April 2012
Finding the Right Balance

By Dennis McGuffie

 

A CAE recasts his audit plan to focus on operational activities, only to find the audit committee is more concerned with addressing new regulatory requirements.

 

Charlie Wilson, chief audit executive at Ranger Communications, regards keeping abreast of stakeholder expectations one of his most important job responsibilities. Accordingly, he has spent a great deal of effort over the past three years staying attuned to the “Big 3”: the audit committee, executive management, and operations management. And while internal audit has focused primarily on regulatory and policy compliance during that time, Charlie’s discussions with operations management have led him to change direction and consider a more progressive approach to audit (see “Change is Hard”). Executive management agrees that internal audit should take a more consultative role that provides insight on operational opportunities and not just recommendations for further control tightening. Charlie is developing an audit plan that reflects this change in direction and preparing to review it with the audit committee.

Charlie feels confident about his decision, already knowing that two of his BIG 3 will be pleased with the new approach. And even though it was a tough sell, he was able to convince the members of his audit team that the change in perspective would broaden their exposure to new areas. He also assured them it would be beneficial to their long-term career development.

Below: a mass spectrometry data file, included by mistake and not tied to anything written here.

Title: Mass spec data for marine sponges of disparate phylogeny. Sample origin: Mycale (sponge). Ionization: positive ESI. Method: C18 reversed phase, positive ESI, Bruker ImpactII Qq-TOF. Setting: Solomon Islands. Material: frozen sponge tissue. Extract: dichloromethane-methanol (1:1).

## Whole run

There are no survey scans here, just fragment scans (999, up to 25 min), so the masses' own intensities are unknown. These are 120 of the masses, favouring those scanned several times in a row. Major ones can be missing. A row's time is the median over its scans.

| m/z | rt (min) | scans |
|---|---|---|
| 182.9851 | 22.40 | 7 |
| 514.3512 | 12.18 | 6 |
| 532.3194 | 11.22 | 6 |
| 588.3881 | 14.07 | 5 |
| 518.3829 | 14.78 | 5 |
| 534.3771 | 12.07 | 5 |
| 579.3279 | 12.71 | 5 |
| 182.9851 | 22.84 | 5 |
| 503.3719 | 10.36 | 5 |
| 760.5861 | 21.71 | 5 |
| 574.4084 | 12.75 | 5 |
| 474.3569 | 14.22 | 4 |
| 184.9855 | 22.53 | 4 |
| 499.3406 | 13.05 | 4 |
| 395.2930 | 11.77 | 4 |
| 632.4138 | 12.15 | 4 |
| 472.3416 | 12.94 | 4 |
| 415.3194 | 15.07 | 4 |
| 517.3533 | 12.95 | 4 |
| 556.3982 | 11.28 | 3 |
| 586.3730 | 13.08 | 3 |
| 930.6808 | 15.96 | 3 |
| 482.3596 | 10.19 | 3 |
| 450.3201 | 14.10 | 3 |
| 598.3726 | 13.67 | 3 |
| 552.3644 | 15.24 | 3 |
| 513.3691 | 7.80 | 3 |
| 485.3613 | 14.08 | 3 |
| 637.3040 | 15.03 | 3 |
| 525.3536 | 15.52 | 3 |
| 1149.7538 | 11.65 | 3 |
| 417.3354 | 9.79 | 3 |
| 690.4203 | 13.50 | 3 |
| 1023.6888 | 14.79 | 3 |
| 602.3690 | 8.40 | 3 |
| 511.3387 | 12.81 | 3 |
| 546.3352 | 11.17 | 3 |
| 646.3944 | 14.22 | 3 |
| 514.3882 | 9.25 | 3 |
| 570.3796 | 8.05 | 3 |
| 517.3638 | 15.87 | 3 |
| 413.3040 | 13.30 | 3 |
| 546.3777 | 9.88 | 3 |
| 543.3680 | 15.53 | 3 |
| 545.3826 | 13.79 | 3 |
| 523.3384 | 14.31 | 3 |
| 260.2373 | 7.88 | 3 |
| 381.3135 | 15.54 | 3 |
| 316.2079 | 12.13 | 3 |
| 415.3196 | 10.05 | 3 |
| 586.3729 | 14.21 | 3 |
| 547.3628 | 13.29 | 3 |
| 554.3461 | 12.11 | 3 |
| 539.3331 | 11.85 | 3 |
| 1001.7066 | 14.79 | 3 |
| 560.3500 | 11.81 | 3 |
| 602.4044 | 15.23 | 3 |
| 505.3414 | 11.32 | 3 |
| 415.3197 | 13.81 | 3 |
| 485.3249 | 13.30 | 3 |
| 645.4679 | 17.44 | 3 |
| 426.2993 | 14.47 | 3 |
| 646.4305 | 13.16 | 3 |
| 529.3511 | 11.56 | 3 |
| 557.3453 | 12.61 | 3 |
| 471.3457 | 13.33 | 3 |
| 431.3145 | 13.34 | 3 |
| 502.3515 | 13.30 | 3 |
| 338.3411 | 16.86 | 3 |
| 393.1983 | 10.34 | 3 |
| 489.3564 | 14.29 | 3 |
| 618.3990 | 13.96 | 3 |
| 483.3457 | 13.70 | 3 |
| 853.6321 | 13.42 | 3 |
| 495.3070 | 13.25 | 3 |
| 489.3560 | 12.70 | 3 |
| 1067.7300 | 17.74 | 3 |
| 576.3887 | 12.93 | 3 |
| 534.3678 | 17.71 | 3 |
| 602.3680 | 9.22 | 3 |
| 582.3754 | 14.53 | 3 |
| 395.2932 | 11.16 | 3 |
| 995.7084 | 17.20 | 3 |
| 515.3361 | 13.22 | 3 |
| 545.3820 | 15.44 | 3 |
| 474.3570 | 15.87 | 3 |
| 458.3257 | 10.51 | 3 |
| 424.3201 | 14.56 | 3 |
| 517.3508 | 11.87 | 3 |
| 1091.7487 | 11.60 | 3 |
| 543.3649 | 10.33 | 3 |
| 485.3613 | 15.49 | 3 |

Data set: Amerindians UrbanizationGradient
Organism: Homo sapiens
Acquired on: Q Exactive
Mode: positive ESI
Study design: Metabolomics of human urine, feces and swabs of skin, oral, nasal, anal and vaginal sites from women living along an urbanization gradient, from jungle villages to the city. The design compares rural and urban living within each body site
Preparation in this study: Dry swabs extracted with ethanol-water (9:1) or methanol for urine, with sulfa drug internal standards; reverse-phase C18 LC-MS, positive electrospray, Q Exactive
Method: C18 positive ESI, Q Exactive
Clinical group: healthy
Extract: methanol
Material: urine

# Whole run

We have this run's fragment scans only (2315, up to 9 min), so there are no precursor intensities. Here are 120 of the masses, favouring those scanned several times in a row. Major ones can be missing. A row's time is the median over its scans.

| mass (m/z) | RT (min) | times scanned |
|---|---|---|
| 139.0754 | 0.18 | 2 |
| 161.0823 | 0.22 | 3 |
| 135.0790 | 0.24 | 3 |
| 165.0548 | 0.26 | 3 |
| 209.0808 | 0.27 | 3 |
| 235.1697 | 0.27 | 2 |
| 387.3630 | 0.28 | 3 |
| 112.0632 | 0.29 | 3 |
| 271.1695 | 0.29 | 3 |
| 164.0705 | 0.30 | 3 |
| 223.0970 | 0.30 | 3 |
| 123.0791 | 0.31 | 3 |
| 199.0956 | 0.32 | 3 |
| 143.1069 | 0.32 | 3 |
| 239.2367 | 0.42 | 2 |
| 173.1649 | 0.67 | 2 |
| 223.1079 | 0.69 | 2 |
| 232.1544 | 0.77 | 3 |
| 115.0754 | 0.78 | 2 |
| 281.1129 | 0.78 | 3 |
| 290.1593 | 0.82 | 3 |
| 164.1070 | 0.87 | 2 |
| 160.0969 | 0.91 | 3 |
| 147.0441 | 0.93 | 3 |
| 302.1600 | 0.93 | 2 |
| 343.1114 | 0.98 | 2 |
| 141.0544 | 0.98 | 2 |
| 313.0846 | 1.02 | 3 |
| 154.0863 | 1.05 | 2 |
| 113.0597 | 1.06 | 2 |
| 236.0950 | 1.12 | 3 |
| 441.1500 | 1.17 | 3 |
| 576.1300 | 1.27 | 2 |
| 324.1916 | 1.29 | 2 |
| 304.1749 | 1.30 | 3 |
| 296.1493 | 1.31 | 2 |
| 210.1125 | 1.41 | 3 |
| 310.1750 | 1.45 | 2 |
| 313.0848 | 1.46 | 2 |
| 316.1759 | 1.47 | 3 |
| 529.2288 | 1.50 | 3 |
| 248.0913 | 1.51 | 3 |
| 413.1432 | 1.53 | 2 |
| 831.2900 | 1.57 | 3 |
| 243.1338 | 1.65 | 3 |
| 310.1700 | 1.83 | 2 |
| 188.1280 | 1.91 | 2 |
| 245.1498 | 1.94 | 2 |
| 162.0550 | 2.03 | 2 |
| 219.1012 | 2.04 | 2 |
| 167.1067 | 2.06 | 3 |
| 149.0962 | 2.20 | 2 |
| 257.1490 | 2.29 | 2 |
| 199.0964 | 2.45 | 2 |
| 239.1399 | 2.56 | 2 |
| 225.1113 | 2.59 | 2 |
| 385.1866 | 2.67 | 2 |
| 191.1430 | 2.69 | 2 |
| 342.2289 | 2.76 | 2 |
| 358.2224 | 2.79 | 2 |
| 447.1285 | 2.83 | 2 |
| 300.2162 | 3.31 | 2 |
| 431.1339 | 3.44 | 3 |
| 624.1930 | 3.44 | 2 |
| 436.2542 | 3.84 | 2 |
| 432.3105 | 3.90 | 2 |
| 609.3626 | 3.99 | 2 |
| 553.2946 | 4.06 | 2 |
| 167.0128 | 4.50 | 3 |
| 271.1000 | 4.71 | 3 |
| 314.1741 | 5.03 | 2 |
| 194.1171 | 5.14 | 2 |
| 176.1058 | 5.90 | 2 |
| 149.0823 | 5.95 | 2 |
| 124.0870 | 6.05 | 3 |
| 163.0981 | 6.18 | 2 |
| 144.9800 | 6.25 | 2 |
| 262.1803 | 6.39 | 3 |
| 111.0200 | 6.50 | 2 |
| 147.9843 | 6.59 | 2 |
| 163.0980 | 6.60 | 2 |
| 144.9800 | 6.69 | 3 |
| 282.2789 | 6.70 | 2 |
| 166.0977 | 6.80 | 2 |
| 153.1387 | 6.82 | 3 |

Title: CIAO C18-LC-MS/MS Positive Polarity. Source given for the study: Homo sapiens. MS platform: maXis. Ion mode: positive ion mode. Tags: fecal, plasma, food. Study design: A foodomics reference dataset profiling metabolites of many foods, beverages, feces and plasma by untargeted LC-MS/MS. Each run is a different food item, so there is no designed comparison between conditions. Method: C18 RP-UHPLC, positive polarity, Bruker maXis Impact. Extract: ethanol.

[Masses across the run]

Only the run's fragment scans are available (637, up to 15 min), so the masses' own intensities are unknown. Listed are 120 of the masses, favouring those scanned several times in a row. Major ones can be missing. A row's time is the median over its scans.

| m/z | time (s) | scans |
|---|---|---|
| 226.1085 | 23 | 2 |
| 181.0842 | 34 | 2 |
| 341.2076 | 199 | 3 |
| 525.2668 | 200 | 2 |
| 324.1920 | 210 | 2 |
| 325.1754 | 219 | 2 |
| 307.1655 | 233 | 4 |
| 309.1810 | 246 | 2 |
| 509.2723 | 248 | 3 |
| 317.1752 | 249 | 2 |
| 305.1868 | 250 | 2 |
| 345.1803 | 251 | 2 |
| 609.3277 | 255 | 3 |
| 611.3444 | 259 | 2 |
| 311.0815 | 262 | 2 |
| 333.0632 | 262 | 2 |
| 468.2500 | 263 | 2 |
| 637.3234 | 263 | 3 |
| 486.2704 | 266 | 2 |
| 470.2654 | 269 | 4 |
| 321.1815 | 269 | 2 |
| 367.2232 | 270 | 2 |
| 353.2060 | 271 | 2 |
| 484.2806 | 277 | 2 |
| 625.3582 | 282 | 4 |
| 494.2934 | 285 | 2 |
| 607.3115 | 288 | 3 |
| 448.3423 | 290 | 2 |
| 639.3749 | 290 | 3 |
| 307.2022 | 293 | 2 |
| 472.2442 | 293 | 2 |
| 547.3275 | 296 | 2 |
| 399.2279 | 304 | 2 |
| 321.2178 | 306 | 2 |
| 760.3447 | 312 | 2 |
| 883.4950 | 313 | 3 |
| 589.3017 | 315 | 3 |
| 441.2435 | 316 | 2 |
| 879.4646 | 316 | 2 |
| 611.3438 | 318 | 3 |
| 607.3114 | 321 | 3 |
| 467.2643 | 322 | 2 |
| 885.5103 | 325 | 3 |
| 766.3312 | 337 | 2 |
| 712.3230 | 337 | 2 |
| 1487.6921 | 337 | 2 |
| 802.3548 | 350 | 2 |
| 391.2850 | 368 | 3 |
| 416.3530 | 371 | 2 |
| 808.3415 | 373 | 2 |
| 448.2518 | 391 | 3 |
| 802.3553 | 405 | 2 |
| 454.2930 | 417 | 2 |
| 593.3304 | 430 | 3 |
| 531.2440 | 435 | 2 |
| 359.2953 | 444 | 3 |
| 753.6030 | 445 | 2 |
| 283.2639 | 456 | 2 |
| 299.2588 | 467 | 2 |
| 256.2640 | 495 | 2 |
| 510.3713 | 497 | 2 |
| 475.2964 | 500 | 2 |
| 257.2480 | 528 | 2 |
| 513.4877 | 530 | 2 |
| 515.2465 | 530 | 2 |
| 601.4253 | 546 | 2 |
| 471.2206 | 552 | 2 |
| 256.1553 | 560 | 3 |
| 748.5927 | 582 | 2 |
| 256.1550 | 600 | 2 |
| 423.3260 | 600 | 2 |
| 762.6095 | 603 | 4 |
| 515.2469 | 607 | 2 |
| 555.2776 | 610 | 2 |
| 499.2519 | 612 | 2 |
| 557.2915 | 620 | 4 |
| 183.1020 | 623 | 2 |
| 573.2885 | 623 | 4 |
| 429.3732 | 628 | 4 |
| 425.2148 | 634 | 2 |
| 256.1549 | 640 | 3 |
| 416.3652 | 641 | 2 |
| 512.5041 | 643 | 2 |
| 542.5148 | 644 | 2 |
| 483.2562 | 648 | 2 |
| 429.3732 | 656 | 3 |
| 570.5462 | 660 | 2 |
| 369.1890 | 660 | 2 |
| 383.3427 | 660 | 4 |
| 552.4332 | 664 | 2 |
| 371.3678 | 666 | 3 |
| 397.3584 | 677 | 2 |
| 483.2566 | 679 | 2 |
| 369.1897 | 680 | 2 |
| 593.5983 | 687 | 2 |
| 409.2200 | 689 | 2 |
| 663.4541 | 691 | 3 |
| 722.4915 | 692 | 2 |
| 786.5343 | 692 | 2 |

As the next audit committee meeting begins, the committee chairman compliments Charlie and his group on how well things seem to have gone during the last year. He then pulls out a few articles that recently appeared in well-known business publications. Some of the articles detail new regulations that would impact Ranger; others describe regulatory and control lapses at several large, publicly traded companies that resulted in reputational damage and financial penalties. The chairman asks Charlie to explain to the committee how his audit plan would address these types of issues and “help keep Ranger and this committee out of the news and off the front page.” The other committee members nod in agreement.

Charlie is caught completely off guard. His plan covers only the basic regulatory testing required by the U.S. Sarbanes-Oxley Act of 2002, and he’s not sure he can connect the plan to some of the issues cited by the chairman, including security breaches, payment of bribes, and recent regulations like the U.S. Dodd-Frank Wall Street Reform and Consumer Protection Act. He wonders if the planned level of audit coverage will be sufficient to address the committee’s concerns. Should he move forward with his plan to convince the committee that his proposed change in perspective holds value for Ranger? Maybe he should have at least previewed the plan with the committee chairman before the meeting? At this point his options are limited. How is it possible in the current regulatory environment and uncertain economic conditions for any audit group to cover all the bases?

 Share your comments below.


Finding the right balance